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Uruguay: Hail caused near-total destruction of blueberries crops
Last Sunday's hail in Salto caused damage to more than 100 fruit and vegetable producers, some of which suffered total losses.
The victims who have insurance - which are the majority - are now conducting the corresponding procedures, while those who do not have insurance will get no special assistance as the government is already contributing to avoid these adversities through subsidies in the insurance, which in some cases reach 90% of its value.
Italo Tenca, a delegate of the northern producers at the National Board of the Farm (Junagra) of the Ministry of Livestock, Agriculture and Fisheries (MGAP), stated that the phenomenon affected Garibaldi and San Antonio, which are part of San Lorenzo, and in an area near the Salto Grande dam, which are areas located 8 to 15 km north of the departmental capital, towards the Arapey hot springs.
On Sunday morning it rained 40 mm in a few hours and it hailed in several areas of Salto and other departments. The localities were greatly damaged because of the big size of the hail that fell.
Serious damage to blueberries crops
The greatest damage occurred in two large fields with blueberries, which were almost totally destroyed, which created difficulties for producers and a high number of seasonal employees who will lose their income in a time of high demand for services, in full harvest. "At this time of the year, there are buses filled with people who will work on the blueberry harvest coming out of the city every day, so this damage is catastrophic," Tenca said.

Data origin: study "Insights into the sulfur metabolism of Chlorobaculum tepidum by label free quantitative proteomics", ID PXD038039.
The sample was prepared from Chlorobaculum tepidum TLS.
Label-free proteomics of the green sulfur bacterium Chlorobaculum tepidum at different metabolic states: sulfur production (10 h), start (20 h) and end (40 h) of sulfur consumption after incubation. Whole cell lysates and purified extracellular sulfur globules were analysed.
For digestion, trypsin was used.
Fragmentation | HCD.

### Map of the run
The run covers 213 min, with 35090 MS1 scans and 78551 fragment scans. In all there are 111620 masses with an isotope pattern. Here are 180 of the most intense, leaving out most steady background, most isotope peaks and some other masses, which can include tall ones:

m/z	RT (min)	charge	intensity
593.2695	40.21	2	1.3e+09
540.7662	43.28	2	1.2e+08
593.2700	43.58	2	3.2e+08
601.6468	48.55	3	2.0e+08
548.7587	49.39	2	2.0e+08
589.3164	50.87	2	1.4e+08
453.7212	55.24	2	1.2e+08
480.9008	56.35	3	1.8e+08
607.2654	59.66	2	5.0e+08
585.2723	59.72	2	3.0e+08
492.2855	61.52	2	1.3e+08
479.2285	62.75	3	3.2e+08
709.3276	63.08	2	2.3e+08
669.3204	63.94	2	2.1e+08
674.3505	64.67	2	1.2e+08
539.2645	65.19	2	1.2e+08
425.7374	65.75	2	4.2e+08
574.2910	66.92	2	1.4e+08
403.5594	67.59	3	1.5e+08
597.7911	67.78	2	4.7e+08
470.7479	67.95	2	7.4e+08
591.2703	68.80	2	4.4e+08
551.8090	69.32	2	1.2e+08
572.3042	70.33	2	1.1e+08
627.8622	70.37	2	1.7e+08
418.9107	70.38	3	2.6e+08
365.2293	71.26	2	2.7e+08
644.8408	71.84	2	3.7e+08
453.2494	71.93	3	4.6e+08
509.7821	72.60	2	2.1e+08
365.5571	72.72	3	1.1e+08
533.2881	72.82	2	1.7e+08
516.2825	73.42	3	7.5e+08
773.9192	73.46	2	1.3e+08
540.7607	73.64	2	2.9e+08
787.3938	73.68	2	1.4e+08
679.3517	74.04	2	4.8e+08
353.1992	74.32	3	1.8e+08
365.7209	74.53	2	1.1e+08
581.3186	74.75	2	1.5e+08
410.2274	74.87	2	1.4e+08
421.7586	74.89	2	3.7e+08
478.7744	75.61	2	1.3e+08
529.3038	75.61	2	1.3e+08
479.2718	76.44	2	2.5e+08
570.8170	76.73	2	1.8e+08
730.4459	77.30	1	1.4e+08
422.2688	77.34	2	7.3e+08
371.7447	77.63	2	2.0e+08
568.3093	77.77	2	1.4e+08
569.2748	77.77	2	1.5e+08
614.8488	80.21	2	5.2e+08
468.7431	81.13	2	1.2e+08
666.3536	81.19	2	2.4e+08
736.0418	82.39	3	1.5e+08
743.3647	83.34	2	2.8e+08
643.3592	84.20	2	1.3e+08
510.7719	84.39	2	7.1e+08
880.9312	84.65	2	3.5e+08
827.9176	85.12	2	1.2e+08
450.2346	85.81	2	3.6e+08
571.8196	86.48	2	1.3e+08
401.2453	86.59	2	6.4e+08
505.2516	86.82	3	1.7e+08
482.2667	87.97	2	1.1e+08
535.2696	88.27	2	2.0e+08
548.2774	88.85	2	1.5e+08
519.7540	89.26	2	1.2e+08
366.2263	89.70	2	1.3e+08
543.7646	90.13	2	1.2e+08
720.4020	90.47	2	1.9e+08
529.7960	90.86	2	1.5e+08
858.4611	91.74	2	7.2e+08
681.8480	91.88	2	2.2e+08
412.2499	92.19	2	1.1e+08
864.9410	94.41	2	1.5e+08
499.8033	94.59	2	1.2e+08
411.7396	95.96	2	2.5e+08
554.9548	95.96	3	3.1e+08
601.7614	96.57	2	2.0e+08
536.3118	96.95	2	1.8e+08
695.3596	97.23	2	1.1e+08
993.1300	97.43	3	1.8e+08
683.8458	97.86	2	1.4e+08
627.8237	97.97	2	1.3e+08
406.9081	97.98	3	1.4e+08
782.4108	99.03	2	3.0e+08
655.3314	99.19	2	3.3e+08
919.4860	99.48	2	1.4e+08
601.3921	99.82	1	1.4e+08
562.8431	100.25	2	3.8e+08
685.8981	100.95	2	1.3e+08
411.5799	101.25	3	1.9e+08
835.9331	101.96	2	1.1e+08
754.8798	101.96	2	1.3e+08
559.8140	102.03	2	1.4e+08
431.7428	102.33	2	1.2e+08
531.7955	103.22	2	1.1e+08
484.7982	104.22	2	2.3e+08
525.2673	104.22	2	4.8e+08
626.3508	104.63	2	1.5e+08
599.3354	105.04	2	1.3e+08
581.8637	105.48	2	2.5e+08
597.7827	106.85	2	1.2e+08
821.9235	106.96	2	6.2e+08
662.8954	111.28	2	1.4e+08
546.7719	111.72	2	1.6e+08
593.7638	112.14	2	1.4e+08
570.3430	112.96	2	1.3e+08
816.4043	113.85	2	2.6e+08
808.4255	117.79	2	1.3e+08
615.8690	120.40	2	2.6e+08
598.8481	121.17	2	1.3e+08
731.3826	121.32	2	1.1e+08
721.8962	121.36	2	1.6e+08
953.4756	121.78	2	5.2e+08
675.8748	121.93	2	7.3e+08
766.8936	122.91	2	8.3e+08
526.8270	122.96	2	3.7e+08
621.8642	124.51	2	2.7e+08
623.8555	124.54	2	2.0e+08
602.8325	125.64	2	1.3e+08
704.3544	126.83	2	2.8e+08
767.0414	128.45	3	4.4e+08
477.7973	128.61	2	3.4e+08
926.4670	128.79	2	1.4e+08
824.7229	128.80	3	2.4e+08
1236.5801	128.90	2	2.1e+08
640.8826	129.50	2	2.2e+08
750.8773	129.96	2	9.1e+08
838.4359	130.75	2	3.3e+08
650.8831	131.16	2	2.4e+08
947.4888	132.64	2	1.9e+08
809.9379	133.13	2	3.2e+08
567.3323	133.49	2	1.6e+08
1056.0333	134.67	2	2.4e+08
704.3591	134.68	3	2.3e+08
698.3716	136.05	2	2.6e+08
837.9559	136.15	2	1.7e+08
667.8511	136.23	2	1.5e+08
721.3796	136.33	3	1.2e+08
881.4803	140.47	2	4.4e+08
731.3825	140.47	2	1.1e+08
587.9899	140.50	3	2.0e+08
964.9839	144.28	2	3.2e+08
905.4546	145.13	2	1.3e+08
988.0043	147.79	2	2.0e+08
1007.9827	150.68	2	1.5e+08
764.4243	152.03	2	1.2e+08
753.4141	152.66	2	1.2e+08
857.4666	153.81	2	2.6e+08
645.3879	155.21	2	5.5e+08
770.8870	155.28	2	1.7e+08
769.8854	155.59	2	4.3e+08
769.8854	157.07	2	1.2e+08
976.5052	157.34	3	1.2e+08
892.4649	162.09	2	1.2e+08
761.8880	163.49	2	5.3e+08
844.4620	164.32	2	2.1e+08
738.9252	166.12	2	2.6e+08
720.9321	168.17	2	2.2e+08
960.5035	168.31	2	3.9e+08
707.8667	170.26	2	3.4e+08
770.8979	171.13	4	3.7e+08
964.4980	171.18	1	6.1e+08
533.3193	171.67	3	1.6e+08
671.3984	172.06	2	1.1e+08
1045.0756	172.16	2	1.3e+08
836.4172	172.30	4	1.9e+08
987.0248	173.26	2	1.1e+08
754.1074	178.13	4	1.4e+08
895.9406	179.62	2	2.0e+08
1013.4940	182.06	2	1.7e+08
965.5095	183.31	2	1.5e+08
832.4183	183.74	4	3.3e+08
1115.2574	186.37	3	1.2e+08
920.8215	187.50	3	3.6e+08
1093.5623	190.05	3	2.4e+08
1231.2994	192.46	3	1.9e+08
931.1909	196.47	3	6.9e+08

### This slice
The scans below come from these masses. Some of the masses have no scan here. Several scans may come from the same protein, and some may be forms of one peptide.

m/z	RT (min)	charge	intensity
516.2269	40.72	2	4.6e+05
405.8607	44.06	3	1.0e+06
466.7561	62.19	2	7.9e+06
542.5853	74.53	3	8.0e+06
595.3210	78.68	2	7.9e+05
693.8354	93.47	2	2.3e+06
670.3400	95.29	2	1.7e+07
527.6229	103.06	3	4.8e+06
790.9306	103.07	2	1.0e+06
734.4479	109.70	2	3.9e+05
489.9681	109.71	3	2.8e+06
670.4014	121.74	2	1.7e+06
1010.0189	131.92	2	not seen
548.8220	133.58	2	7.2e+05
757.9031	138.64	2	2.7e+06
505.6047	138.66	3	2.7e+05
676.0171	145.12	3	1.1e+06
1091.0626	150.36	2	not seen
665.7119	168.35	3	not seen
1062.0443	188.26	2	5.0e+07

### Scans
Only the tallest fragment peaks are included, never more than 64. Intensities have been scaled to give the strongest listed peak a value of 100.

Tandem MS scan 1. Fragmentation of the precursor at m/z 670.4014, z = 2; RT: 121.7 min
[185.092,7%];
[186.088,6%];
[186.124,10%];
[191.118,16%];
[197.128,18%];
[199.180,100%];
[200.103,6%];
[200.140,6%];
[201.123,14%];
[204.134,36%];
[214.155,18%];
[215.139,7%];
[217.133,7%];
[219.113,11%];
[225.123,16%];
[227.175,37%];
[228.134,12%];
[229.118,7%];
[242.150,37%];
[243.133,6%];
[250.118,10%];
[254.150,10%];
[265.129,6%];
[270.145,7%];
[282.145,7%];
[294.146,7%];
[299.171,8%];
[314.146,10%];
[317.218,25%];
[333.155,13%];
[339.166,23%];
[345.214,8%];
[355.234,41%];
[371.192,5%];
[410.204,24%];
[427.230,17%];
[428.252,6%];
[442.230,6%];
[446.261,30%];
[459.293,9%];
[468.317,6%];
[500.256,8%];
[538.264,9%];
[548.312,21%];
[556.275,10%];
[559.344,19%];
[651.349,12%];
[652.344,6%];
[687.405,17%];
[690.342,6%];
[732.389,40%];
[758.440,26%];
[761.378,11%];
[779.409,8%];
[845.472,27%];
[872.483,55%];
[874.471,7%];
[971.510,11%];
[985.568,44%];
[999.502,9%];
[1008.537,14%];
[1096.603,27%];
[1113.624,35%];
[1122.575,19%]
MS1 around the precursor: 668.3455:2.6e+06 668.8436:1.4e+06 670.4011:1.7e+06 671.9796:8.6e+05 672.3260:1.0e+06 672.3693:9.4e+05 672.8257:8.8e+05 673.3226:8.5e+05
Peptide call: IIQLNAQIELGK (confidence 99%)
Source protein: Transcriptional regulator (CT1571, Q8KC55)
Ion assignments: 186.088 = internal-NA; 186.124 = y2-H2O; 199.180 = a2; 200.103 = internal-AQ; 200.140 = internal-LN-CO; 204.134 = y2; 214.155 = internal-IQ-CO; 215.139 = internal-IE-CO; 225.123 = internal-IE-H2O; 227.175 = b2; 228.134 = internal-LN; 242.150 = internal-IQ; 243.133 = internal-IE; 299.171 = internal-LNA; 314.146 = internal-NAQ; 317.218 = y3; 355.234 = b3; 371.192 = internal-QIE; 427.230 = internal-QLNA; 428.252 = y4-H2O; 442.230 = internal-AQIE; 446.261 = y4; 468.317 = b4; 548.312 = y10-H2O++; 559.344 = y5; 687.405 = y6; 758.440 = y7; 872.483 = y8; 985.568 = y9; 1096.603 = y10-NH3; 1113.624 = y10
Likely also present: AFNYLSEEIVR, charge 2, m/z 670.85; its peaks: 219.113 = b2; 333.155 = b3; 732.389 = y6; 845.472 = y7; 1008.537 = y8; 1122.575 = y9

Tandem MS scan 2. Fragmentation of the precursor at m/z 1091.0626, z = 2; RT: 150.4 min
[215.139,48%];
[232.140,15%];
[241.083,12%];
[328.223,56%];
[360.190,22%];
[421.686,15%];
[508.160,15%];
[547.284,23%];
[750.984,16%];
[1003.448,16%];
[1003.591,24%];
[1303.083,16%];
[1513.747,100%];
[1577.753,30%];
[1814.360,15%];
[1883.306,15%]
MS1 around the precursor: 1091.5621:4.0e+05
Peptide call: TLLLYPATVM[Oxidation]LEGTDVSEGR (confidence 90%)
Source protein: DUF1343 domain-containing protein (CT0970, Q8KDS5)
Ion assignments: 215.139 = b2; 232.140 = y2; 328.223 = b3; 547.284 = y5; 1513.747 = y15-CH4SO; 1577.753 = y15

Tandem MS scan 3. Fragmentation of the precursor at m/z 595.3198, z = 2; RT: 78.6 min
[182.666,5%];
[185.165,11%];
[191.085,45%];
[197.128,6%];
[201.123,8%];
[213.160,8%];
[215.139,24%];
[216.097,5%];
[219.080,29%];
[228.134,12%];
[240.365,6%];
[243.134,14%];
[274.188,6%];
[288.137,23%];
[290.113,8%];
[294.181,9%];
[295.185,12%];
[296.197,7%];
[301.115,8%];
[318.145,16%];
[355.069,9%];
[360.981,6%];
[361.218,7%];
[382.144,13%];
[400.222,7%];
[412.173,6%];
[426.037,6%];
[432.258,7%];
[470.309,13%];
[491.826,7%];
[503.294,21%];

The Gamorel company, which has a strong production activity and is the main exporter of blueberries in Uruguay, had losses of almost 100% because they don't have insurance, said Tenca, who added that this wasn't because of economic issues, but because no insurance company offered them protection as their production is very concentrated.
The damage was mainly to the fruit, but the trees also suffered some harm as the size of the hailstones broke some branches.
The storm also had an impact on the production of onions and on the late mandarins and orange trees.
The hailstones also pierced the nylon roofs in several greenhouses, especially of tomatoes and peppers.
Authorities still don't known exactly how many producers were affected, as many are in the process of reporting their losses, "but knowing these areas, there are a hundred with damage of varying relevance," said Tenca.
"There is a message that we trade union leaders have been continually spreading: there is insurance for these phenomena. If producers don't insure their crops they will have losses," Tenca said, adding that the insurance was accessible as it had a strong subsidy, which amounted to 90% for small producers.
"Some producers don't have insurance but it's not because they can't afford it," he added.
The government's position
Following the Council of Ministers that took place last Monday, MGAP under secretary Enzo Benech said that "the government reaffirms the importance of having agricultural insurance to safeguard the production in the face of adverse weather events such as in Salto."
He also stated that 800 hectares of 890 hectares open air productions in Salto had insurance and that 145 hectares of the 163 hectares greenhouse productions were also insured. "The condition for our support is that producers are insured," added Benech, who said that citrus growers with up to 20 hectares receive subsidies for up to 90% of the total of the policy; while those with 20 to 50 hectares received up to 70% subsidies; and the ones with a bigger acreage up to 35% for the first 50 hectares.
"If people are insured there are no problems, they only have to make the complaint to the Bank of Insurance, their loss is evaluated and the financial aid is automatically resolved," he said.
Publication date: 10/5/2017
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